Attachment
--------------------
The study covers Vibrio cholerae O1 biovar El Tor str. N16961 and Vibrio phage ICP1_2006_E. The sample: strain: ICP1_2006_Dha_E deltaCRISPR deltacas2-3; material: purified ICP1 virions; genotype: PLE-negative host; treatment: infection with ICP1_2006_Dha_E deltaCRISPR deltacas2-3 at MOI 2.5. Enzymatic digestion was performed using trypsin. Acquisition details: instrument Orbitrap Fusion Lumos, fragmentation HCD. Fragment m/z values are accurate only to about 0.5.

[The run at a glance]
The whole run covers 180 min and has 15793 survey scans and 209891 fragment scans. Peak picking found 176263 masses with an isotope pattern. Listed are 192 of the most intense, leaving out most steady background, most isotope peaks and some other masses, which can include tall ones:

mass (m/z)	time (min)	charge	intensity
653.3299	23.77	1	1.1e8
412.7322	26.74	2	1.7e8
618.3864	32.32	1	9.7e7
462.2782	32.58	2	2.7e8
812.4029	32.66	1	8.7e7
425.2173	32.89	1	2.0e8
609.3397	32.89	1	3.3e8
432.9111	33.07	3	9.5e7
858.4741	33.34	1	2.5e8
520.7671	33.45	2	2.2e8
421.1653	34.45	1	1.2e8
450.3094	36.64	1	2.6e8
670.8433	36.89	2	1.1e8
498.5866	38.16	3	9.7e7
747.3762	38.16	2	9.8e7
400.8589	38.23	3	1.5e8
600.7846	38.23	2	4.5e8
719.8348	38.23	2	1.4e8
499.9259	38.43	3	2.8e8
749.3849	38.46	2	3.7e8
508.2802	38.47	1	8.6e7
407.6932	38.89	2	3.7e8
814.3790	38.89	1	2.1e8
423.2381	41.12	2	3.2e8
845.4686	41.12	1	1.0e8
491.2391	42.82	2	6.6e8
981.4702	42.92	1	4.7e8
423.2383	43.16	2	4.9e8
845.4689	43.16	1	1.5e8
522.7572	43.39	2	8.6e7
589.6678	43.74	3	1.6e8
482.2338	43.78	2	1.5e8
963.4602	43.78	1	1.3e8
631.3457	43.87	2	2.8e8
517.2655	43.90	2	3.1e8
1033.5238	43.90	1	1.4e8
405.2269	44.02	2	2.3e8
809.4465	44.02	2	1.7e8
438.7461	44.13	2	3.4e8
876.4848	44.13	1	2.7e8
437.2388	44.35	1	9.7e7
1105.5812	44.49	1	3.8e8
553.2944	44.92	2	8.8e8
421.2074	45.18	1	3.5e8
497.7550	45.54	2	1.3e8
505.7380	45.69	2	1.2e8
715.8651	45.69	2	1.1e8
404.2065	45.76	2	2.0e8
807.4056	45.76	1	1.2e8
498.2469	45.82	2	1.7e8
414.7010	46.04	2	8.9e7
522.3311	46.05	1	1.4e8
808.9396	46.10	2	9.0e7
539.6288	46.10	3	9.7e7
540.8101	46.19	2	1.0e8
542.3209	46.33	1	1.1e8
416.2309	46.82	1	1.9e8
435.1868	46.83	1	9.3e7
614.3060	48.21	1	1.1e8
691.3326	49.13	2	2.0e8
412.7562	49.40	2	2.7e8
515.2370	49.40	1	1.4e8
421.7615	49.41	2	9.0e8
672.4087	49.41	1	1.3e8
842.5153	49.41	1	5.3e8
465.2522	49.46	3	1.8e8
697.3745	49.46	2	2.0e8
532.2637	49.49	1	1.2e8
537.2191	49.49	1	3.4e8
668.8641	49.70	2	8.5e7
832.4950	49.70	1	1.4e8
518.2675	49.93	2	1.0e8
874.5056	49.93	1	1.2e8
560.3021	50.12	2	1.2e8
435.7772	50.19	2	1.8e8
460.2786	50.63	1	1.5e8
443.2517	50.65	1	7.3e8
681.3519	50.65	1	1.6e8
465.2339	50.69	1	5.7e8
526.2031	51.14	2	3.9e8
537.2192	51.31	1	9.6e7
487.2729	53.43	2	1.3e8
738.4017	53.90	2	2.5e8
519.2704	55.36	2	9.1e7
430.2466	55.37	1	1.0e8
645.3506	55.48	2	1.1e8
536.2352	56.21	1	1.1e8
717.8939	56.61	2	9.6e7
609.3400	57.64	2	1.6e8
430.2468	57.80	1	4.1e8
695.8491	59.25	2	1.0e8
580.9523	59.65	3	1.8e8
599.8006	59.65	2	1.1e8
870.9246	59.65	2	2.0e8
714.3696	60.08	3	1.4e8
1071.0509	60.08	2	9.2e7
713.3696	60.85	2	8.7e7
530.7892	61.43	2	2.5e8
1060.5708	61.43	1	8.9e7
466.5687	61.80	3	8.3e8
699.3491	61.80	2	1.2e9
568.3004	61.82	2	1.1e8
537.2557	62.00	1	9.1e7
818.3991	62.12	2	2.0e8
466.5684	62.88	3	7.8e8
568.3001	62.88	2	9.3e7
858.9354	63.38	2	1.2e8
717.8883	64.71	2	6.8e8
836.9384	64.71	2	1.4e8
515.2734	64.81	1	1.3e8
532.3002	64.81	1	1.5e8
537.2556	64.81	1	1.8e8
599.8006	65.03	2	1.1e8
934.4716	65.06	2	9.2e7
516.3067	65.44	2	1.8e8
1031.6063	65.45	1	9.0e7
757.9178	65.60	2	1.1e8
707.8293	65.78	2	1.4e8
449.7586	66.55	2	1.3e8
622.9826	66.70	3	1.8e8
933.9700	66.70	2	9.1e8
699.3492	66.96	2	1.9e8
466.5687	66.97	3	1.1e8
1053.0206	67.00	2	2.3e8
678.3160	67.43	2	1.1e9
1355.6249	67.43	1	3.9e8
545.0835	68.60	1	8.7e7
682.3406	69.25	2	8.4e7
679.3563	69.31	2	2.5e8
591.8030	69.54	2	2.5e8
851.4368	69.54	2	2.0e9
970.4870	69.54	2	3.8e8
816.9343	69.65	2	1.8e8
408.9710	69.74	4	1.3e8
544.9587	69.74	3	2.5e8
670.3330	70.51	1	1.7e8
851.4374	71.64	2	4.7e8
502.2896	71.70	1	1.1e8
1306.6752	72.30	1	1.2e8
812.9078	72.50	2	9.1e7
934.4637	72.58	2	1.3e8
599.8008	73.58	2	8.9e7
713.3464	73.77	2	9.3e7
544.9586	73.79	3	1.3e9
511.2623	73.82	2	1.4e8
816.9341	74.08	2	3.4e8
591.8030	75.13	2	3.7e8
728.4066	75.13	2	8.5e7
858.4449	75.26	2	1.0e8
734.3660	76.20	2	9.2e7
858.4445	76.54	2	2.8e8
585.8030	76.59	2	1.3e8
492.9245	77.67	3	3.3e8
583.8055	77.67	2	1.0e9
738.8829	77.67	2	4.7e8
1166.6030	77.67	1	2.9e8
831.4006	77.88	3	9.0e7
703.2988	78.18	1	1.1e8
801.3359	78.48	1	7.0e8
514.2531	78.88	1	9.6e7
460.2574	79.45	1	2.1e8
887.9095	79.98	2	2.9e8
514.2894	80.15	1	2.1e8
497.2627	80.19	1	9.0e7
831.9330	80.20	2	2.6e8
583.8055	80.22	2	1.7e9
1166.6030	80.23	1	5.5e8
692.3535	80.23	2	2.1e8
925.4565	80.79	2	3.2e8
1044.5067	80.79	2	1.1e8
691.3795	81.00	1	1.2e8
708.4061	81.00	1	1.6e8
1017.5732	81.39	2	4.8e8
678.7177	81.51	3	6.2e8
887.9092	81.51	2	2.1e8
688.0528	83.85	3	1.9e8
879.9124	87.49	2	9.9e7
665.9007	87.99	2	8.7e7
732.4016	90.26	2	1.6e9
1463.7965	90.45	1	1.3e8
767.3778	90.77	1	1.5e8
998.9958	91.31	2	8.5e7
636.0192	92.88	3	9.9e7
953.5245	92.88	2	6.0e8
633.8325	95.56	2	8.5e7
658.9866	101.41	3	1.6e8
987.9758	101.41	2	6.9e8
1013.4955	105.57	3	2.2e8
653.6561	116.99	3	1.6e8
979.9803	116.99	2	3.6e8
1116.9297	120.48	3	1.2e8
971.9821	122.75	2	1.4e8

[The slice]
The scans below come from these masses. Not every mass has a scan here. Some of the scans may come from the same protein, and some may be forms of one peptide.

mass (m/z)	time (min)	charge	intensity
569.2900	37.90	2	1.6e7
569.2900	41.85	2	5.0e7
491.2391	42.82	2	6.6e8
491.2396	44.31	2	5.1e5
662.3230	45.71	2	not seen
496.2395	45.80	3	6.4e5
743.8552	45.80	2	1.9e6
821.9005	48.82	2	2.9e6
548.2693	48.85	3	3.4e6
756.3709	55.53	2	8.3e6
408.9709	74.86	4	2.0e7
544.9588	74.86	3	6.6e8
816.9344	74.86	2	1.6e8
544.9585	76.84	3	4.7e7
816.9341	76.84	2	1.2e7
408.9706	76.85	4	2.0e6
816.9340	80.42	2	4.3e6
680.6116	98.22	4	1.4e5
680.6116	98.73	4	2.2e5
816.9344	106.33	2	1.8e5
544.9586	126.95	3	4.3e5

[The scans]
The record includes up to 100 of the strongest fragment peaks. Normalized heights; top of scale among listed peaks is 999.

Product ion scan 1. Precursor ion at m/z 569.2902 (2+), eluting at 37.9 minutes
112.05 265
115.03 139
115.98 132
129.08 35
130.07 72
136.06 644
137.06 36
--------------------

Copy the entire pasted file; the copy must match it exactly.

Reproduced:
The study covers Vibrio cholerae O1 biovar El Tor str. N16961 and Vibrio phage ICP1_2006_E. The sample: strain: ICP1_2006_Dha_E deltaCRISPR deltacas2-3; material: purified ICP1 virions; genotype: PLE-negative host; treatment: infection with ICP1_2006_Dha_E deltaCRISPR deltacas2-3 at MOI 2.5. Enzymatic digestion was performed using trypsin. Acquisition details: instrument Orbitrap Fusion Lumos, fragmentation HCD. Fragment m/z values are accurate only to about 0.5.

[The run at a glance]
The whole run covers 180 min and has 15793 survey scans and 209891 fragment scans. Peak picking found 176263 masses with an isotope pattern. Listed are 192 of the most intense, leaving out most steady background, most isotope peaks and some other masses, which can include tall ones:

mass (m/z)	time (min)	charge	intensity
653.3299	23.77	1	1.1e8
412.7322	26.74	2	1.7e8
618.3864	32.32	1	9.7e7
462.2782	32.58	2	2.7e8
812.4029	32.66	1	8.7e7
425.2173	32.89	1	2.0e8
609.3397	32.89	1	3.3e8
432.9111	33.07	3	9.5e7
858.4741	33.34	1	2.5e8
520.7671	33.45	2	2.2e8
421.1653	34.45	1	1.2e8
450.3094	36.64	1	2.6e8
670.8433	36.89	2	1.1e8
498.5866	38.16	3	9.7e7
747.3762	38.16	2	9.8e7
400.8589	38.23	3	1.5e8
600.7846	38.23	2	4.5e8
719.8348	38.23	2	1.4e8
499.9259	38.43	3	2.8e8
749.3849	38.46	2	3.7e8
508.2802	38.47	1	8.6e7
407.6932	38.89	2	3.7e8
814.3790	38.89	1	2.1e8
423.2381	41.12	2	3.2e8
845.4686	41.12	1	1.0e8
491.2391	42.82	2	6.6e8
981.4702	42.92	1	4.7e8
423.2383	43.16	2	4.9e8
845.4689	43.16	1	1.5e8
522.7572	43.39	2	8.6e7
589.6678	43.74	3	1.6e8
482.2338	43.78	2	1.5e8
963.4602	43.78	1	1.3e8
631.3457	43.87	2	2.8e8
517.2655	43.90	2	3.1e8
1033.5238	43.90	1	1.4e8
405.2269	44.02	2	2.3e8
809.4465	44.02	2	1.7e8
438.7461	44.13	2	3.4e8
876.4848	44.13	1	2.7e8
437.2388	44.35	1	9.7e7
1105.5812	44.49	1	3.8e8
553.2944	44.92	2	8.8e8
421.2074	45.18	1	3.5e8
497.7550	45.54	2	1.3e8
505.7380	45.69	2	1.2e8
715.8651	45.69	2	1.1e8
404.2065	45.76	2	2.0e8
807.4056	45.76	1	1.2e8
498.2469	45.82	2	1.7e8
414.7010	46.04	2	8.9e7
522.3311	46.05	1	1.4e8
808.9396	46.10	2	9.0e7
539.6288	46.10	3	9.7e7
540.8101	46.19	2	1.0e8
542.3209	46.33	1	1.1e8
416.2309	46.82	1	1.9e8
435.1868	46.83	1	9.3e7
614.3060	48.21	1	1.1e8
691.3326	49.13	2	2.0e8
412.7562	49.40	2	2.7e8
515.2370	49.40	1	1.4e8
421.7615	49.41	2	9.0e8
672.4087	49.41	1	1.3e8
842.5153	49.41	1	5.3e8
465.2522	49.46	3	1.8e8
697.3745	49.46	2	2.0e8
532.2637	49.49	1	1.2e8
537.2191	49.49	1	3.4e8
668.8641	49.70	2	8.5e7
832.4950	49.70	1	1.4e8
518.2675	49.93	2	1.0e8
874.5056	49.93	1	1.2e8
560.3021	50.12	2	1.2e8
435.7772	50.19	2	1.8e8
460.2786	50.63	1	1.5e8
443.2517	50.65	1	7.3e8
681.3519	50.65	1	1.6e8
465.2339	50.69	1	5.7e8
526.2031	51.14	2	3.9e8
537.2192	51.31	1	9.6e7
487.2729	53.43	2	1.3e8
738.4017	53.90	2	2.5e8
519.2704	55.36	2	9.1e7
430.2466	55.37	1	1.0e8
645.3506	55.48	2	1.1e8
536.2352	56.21	1	1.1e8
717.8939	56.61	2	9.6e7
609.3400	57.64	2	1.6e8
430.2468	57.80	1	4.1e8
695.8491	59.25	2	1.0e8
580.9523	59.65	3	1.8e8
599.8006	59.65	2	1.1e8
870.9246	59.65	2	2.0e8
714.3696	60.08	3	1.4e8
1071.0509	60.08	2	9.2e7
713.3696	60.85	2	8.7e7
530.7892	61.43	2	2.5e8
1060.5708	61.43	1	8.9e7
466.5687	61.80	3	8.3e8
699.3491	61.80	2	1.2e9
568.3004	61.82	2	1.1e8
537.2557	62.00	1	9.1e7
818.3991	62.12	2	2.0e8
466.5684	62.88	3	7.8e8
568.3001	62.88	2	9.3e7
858.9354	63.38	2	1.2e8
717.8883	64.71	2	6.8e8
836.9384	64.71	2	1.4e8
515.2734	64.81	1	1.3e8
532.3002	64.81	1	1.5e8
537.2556	64.81	1	1.8e8
599.8006	65.03	2	1.1e8
934.4716	65.06	2	9.2e7
516.3067	65.44	2	1.8e8
1031.6063	65.45	1	9.0e7
757.9178	65.60	2	1.1e8
707.8293	65.78	2	1.4e8
449.7586	66.55	2	1.3e8
622.9826	66.70	3	1.8e8
933.9700	66.70	2	9.1e8
699.3492	66.96	2	1.9e8
466.5687	66.97	3	1.1e8
1053.0206	67.00	2	2.3e8
678.3160	67.43	2	1.1e9
1355.6249	67.43	1	3.9e8
545.0835	68.60	1	8.7e7
682.3406	69.25	2	8.4e7
679.3563	69.31	2	2.5e8
591.8030	69.54	2	2.5e8
851.4368	69.54	2	2.0e9
970.4870	69.54	2	3.8e8
816.9343	69.65	2	1.8e8
408.9710	69.74	4	1.3e8
544.9587	69.74	3	2.5e8
670.3330	70.51	1	1.7e8
851.4374	71.64	2	4.7e8
502.2896	71.70	1	1.1e8
1306.6752	72.30	1	1.2e8
812.9078	72.50	2	9.1e7
934.4637	72.58	2	1.3e8
599.8008	73.58	2	8.9e7
713.3464	73.77	2	9.3e7
544.9586	73.79	3	1.3e9
511.2623	73.82	2	1.4e8
816.9341	74.08	2	3.4e8
591.8030	75.13	2	3.7e8
728.4066	75.13	2	8.5e7
858.4449	75.26	2	1.0e8
734.3660	76.20	2	9.2e7
858.4445	76.54	2	2.8e8
585.8030	76.59	2	1.3e8
492.9245	77.67	3	3.3e8
583.8055	77.67	2	1.0e9
738.8829	77.67	2	4.7e8
1166.6030	77.67	1	2.9e8
831.4006	77.88	3	9.0e7
703.2988	78.18	1	1.1e8
801.3359	78.48	1	7.0e8
514.2531	78.88	1	9.6e7
460.2574	79.45	1	2.1e8
887.9095	79.98	2	2.9e8
514.2894	80.15	1	2.1e8
497.2627	80.19	1	9.0e7
831.9330	80.20	2	2.6e8
583.8055	80.22	2	1.7e9
1166.6030	80.23	1	5.5e8
692.3535	80.23	2	2.1e8
925.4565	80.79	2	3.2e8
1044.5067	80.79	2	1.1e8
691.3795	81.00	1	1.2e8
708.4061	81.00	1	1.6e8
1017.5732	81.39	2	4.8e8
678.7177	81.51	3	6.2e8
887.9092	81.51	2	2.1e8
688.0528	83.85	3	1.9e8
879.9124	87.49	2	9.9e7
665.9007	87.99	2	8.7e7
732.4016	90.26	2	1.6e9
1463.7965	90.45	1	1.3e8
767.3778	90.77	1	1.5e8
998.9958	91.31	2	8.5e7
636.0192	92.88	3	9.9e7
953.5245	92.88	2	6.0e8
633.8325	95.56	2	8.5e7
658.9866	101.41	3	1.6e8
987.9758	101.41	2	6.9e8
1013.4955	105.57	3	2.2e8
653.6561	116.99	3	1.6e8
979.9803	116.99	2	3.6e8
1116.9297	120.48	3	1.2e8
971.9821	122.75	2	1.4e8

[The slice]
The scans below come from these masses. Not every mass has a scan here. Some of the scans may come from the same protein, and some may be forms of one peptide.

mass (m/z)	time (min)	charge	intensity
569.2900	37.90	2	1.6e7
569.2900	41.85	2	5.0e7
491.2391	42.82	2	6.6e8
491.2396	44.31	2	5.1e5
662.3230	45.71	2	not seen
496.2395	45.80	3	6.4e5
743.8552	45.80	2	1.9e6
821.9005	48.82	2	2.9e6
548.2693	48.85	3	3.4e6
756.3709	55.53	2	8.3e6
408.9709	74.86	4	2.0e7
544.9588	74.86	3	6.6e8
816.9344	74.86	2	1.6e8
544.9585	76.84	3	4.7e7
816.9341	76.84	2	1.2e7
408.9706	76.85	4	2.0e6
816.9340	80.42	2	4.3e6
680.6116	98.22	4	1.4e5
680.6116	98.73	4	2.2e5
816.9344	106.33	2	1.8e5
544.9586	126.95	3	4.3e5

[The scans]
The record includes up to 100 of the strongest fragment peaks. Normalized heights; top of scale among listed peaks is 999.

Product ion scan 1. Precursor ion at m/z 569.2902 (2+), eluting at 37.9 minutes
112.05 265
115.03 139
115.98 132
129.08 35
130.07 72
136.06 644
137.06 36